Balkus also claimed attorney's fees and interest on the award from the date of the injury. The finding and award as to those claims were also corrected on remands from the Superior Court. Ultimately, the commissioner declined to award interest, on the ground that delay in payment of compensation had been caused by 'the nature of the claim and the medical problems involved' and not by the fault or neglect of the employer or the insurer (the respondents); and he awarded partial attorney's fees in the amount of $1750 on the ground that at the formal hearing the respondents had contested the extent of disability, 1 although he also found that they had not unreasonably contested liability.

The Superior Court sustained the finding and award as thus finally corrected and the claimant has appealed to this court. He argues that the Superior Court erred in refusing to correct the commissioner's finding by adding certain facts, and in sustaining the commissioner's determinations as to interest, attorney's fees, and the amount of the permanent partial disability award.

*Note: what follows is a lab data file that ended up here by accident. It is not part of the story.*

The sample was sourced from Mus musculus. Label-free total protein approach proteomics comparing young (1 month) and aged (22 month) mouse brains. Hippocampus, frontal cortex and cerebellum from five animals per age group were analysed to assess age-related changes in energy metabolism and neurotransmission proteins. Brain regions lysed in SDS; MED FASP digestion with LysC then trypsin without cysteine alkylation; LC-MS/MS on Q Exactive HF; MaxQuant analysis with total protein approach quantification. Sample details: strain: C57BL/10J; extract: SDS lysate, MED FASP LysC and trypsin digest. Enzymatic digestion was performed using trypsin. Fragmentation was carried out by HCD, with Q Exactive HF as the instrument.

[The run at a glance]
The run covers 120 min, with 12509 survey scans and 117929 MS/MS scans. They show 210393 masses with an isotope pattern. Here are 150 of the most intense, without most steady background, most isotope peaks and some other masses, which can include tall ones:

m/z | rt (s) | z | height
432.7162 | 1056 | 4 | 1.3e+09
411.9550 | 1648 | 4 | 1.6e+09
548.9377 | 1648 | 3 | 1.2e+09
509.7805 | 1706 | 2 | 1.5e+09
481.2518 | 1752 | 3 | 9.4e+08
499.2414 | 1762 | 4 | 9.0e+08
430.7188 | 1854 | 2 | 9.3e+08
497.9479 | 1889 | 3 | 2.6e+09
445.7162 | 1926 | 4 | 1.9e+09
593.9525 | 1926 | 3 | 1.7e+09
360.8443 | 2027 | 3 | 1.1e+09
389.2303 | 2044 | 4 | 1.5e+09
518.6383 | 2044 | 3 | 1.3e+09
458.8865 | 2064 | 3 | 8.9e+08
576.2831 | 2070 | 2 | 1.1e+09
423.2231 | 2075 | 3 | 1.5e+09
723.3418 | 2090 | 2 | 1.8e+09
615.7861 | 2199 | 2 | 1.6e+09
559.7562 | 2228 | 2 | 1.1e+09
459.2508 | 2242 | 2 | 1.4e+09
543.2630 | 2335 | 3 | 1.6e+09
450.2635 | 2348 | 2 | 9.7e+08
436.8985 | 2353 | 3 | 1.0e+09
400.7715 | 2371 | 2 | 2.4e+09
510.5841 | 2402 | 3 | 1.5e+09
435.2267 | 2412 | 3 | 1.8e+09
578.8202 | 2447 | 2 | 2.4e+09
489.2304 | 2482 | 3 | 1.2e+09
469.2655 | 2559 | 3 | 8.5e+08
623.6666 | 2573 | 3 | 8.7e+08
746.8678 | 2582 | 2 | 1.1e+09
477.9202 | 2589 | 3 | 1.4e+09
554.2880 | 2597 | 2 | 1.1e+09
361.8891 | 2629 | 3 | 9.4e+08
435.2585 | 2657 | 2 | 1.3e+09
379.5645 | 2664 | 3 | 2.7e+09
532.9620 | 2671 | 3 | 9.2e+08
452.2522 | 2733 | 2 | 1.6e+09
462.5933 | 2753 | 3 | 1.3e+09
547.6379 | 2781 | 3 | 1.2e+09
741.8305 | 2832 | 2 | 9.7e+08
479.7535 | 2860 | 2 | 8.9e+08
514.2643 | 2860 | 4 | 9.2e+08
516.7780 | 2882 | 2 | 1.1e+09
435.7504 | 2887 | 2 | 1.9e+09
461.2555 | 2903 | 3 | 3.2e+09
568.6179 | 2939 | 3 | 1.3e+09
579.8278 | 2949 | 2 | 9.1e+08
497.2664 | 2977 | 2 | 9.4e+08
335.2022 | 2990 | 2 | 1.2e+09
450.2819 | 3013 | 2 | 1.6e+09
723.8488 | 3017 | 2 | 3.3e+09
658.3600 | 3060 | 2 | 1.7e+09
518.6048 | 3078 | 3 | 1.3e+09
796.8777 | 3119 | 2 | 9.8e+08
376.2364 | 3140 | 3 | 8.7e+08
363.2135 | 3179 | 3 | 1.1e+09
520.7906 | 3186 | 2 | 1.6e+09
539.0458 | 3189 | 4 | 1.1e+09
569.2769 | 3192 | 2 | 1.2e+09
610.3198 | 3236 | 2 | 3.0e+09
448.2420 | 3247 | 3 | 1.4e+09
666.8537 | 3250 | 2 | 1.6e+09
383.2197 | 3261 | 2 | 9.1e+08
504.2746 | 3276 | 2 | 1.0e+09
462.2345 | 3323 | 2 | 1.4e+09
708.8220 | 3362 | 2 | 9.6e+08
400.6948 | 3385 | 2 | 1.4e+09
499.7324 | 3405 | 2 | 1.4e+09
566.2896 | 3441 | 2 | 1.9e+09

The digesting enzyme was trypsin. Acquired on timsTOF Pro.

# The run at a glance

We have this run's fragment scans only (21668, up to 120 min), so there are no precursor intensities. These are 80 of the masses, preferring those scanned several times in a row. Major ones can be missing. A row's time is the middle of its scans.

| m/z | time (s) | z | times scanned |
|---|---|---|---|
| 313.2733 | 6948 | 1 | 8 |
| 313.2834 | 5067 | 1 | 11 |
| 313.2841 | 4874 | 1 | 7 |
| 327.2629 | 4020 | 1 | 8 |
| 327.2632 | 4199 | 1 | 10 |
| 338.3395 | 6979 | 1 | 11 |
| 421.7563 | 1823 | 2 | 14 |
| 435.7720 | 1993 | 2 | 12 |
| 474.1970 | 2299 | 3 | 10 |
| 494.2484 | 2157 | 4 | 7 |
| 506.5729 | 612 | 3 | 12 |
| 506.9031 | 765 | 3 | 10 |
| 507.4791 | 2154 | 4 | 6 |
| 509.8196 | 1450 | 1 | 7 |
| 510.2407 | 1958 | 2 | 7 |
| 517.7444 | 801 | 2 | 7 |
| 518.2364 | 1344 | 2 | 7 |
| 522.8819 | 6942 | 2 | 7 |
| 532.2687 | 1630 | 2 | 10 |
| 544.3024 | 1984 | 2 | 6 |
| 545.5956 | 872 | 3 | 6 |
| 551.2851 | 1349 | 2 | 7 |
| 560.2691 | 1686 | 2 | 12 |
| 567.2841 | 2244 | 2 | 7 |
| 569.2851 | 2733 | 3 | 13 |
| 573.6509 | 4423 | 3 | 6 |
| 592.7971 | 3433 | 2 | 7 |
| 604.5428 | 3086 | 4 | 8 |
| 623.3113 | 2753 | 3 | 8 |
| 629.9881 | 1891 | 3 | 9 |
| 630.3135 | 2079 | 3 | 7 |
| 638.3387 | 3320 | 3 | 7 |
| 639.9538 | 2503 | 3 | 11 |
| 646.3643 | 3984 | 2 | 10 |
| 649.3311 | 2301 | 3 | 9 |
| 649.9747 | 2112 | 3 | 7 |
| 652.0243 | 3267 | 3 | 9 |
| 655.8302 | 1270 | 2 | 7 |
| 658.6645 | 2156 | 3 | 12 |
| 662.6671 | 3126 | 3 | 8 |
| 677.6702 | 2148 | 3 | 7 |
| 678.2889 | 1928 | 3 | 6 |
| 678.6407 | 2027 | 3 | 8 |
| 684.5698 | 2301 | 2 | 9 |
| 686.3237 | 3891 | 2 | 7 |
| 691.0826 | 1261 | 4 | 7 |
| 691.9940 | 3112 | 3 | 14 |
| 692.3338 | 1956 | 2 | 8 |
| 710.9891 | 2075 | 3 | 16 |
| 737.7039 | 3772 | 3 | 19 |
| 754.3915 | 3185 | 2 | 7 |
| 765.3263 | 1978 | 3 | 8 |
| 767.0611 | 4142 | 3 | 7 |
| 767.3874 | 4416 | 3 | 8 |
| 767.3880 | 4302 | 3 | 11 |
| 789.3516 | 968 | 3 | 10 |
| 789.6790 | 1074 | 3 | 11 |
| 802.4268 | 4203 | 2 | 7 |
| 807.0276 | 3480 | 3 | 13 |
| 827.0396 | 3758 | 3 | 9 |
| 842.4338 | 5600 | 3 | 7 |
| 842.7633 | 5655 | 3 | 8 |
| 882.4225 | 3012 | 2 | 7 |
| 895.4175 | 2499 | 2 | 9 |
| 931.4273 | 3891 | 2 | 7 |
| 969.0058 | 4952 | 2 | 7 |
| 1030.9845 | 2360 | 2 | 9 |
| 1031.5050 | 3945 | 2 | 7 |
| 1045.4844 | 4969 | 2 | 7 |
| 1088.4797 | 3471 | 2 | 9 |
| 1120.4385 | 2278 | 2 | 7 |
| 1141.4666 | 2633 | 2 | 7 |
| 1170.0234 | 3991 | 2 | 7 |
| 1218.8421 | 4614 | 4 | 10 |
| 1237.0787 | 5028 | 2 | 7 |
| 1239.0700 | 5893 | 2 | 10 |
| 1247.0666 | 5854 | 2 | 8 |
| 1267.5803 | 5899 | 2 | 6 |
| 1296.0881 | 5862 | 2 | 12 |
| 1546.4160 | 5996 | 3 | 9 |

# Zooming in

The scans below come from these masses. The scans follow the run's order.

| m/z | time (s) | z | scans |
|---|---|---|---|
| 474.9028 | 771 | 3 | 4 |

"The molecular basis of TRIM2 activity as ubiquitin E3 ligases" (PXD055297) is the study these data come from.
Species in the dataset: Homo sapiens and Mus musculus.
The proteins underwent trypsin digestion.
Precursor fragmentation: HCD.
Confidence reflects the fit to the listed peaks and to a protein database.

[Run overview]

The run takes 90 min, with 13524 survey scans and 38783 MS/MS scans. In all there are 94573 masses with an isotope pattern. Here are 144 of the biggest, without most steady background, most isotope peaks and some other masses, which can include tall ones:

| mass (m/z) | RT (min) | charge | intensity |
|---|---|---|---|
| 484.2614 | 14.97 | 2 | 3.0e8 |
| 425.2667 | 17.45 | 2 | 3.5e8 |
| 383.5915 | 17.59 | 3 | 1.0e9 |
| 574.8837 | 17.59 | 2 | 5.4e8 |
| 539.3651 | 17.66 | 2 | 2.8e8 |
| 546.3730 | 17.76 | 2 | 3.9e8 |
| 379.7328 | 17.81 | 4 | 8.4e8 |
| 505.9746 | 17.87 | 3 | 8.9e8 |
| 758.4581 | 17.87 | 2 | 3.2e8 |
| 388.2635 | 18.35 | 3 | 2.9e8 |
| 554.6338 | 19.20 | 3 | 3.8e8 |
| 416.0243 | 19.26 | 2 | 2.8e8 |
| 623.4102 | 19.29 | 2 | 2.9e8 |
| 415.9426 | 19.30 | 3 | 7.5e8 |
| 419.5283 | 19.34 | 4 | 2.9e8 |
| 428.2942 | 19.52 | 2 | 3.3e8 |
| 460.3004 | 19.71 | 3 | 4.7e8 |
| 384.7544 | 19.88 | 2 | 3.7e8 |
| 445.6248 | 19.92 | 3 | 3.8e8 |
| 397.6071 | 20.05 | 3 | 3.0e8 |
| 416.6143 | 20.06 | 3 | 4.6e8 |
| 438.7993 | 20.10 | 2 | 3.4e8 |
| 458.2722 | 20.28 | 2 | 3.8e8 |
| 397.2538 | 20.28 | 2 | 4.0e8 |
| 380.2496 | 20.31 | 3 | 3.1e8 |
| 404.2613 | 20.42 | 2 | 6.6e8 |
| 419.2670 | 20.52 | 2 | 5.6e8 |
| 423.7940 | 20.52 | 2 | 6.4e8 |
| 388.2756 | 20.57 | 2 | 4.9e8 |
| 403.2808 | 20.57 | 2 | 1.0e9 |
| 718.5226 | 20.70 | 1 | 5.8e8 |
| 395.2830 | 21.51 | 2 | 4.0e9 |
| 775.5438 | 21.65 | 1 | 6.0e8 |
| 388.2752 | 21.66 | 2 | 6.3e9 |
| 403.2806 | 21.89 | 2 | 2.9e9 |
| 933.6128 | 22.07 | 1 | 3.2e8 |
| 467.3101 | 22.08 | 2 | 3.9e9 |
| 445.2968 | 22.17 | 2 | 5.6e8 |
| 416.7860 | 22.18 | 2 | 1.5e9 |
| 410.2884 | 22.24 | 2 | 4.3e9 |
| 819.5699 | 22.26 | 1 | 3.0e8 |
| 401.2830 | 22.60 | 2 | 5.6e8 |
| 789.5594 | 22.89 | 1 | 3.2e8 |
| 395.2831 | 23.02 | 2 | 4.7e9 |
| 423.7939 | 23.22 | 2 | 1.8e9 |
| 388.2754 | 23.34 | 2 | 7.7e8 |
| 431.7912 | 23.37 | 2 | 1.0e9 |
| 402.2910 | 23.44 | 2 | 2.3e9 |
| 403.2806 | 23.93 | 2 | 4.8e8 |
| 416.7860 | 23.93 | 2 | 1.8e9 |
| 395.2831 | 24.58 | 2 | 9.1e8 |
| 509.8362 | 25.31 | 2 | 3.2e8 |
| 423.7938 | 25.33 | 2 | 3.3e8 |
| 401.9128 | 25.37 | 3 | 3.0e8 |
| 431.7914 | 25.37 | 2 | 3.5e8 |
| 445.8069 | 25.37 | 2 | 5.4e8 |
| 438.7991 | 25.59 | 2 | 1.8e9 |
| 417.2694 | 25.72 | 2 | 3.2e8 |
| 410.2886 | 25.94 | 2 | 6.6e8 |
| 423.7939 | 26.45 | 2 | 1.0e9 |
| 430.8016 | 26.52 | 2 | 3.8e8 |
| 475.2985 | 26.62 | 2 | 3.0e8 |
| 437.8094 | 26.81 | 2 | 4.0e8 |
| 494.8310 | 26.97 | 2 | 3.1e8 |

It is unnecessary to discuss each proposed addition to the commissioner's finding separately. All but three 2 of the proposed additions are either evidential facts or are in the nature of reasons for the commissioner's conclusions. Practice Book § 432 provides: 'The finding of the commissioner should contain only the ultimate, relevant and material facts essential to the case in hand and found by him, together with a statement of his conclusions and the claims of law made by the parties. It should not contain excerpts from evidence or merely evidential facts, nor the opinions or beliefs of the commissioner, nor the reasons for his conclusions. The opinions, beliefs, reasons and argument of the commissioner should be expressed in the memorandum of decision, if any be filed, so far as they may be helpful in the decision of the case.' The claimant is not entitled to any of the aforementioned corrections of the commissioner's finding.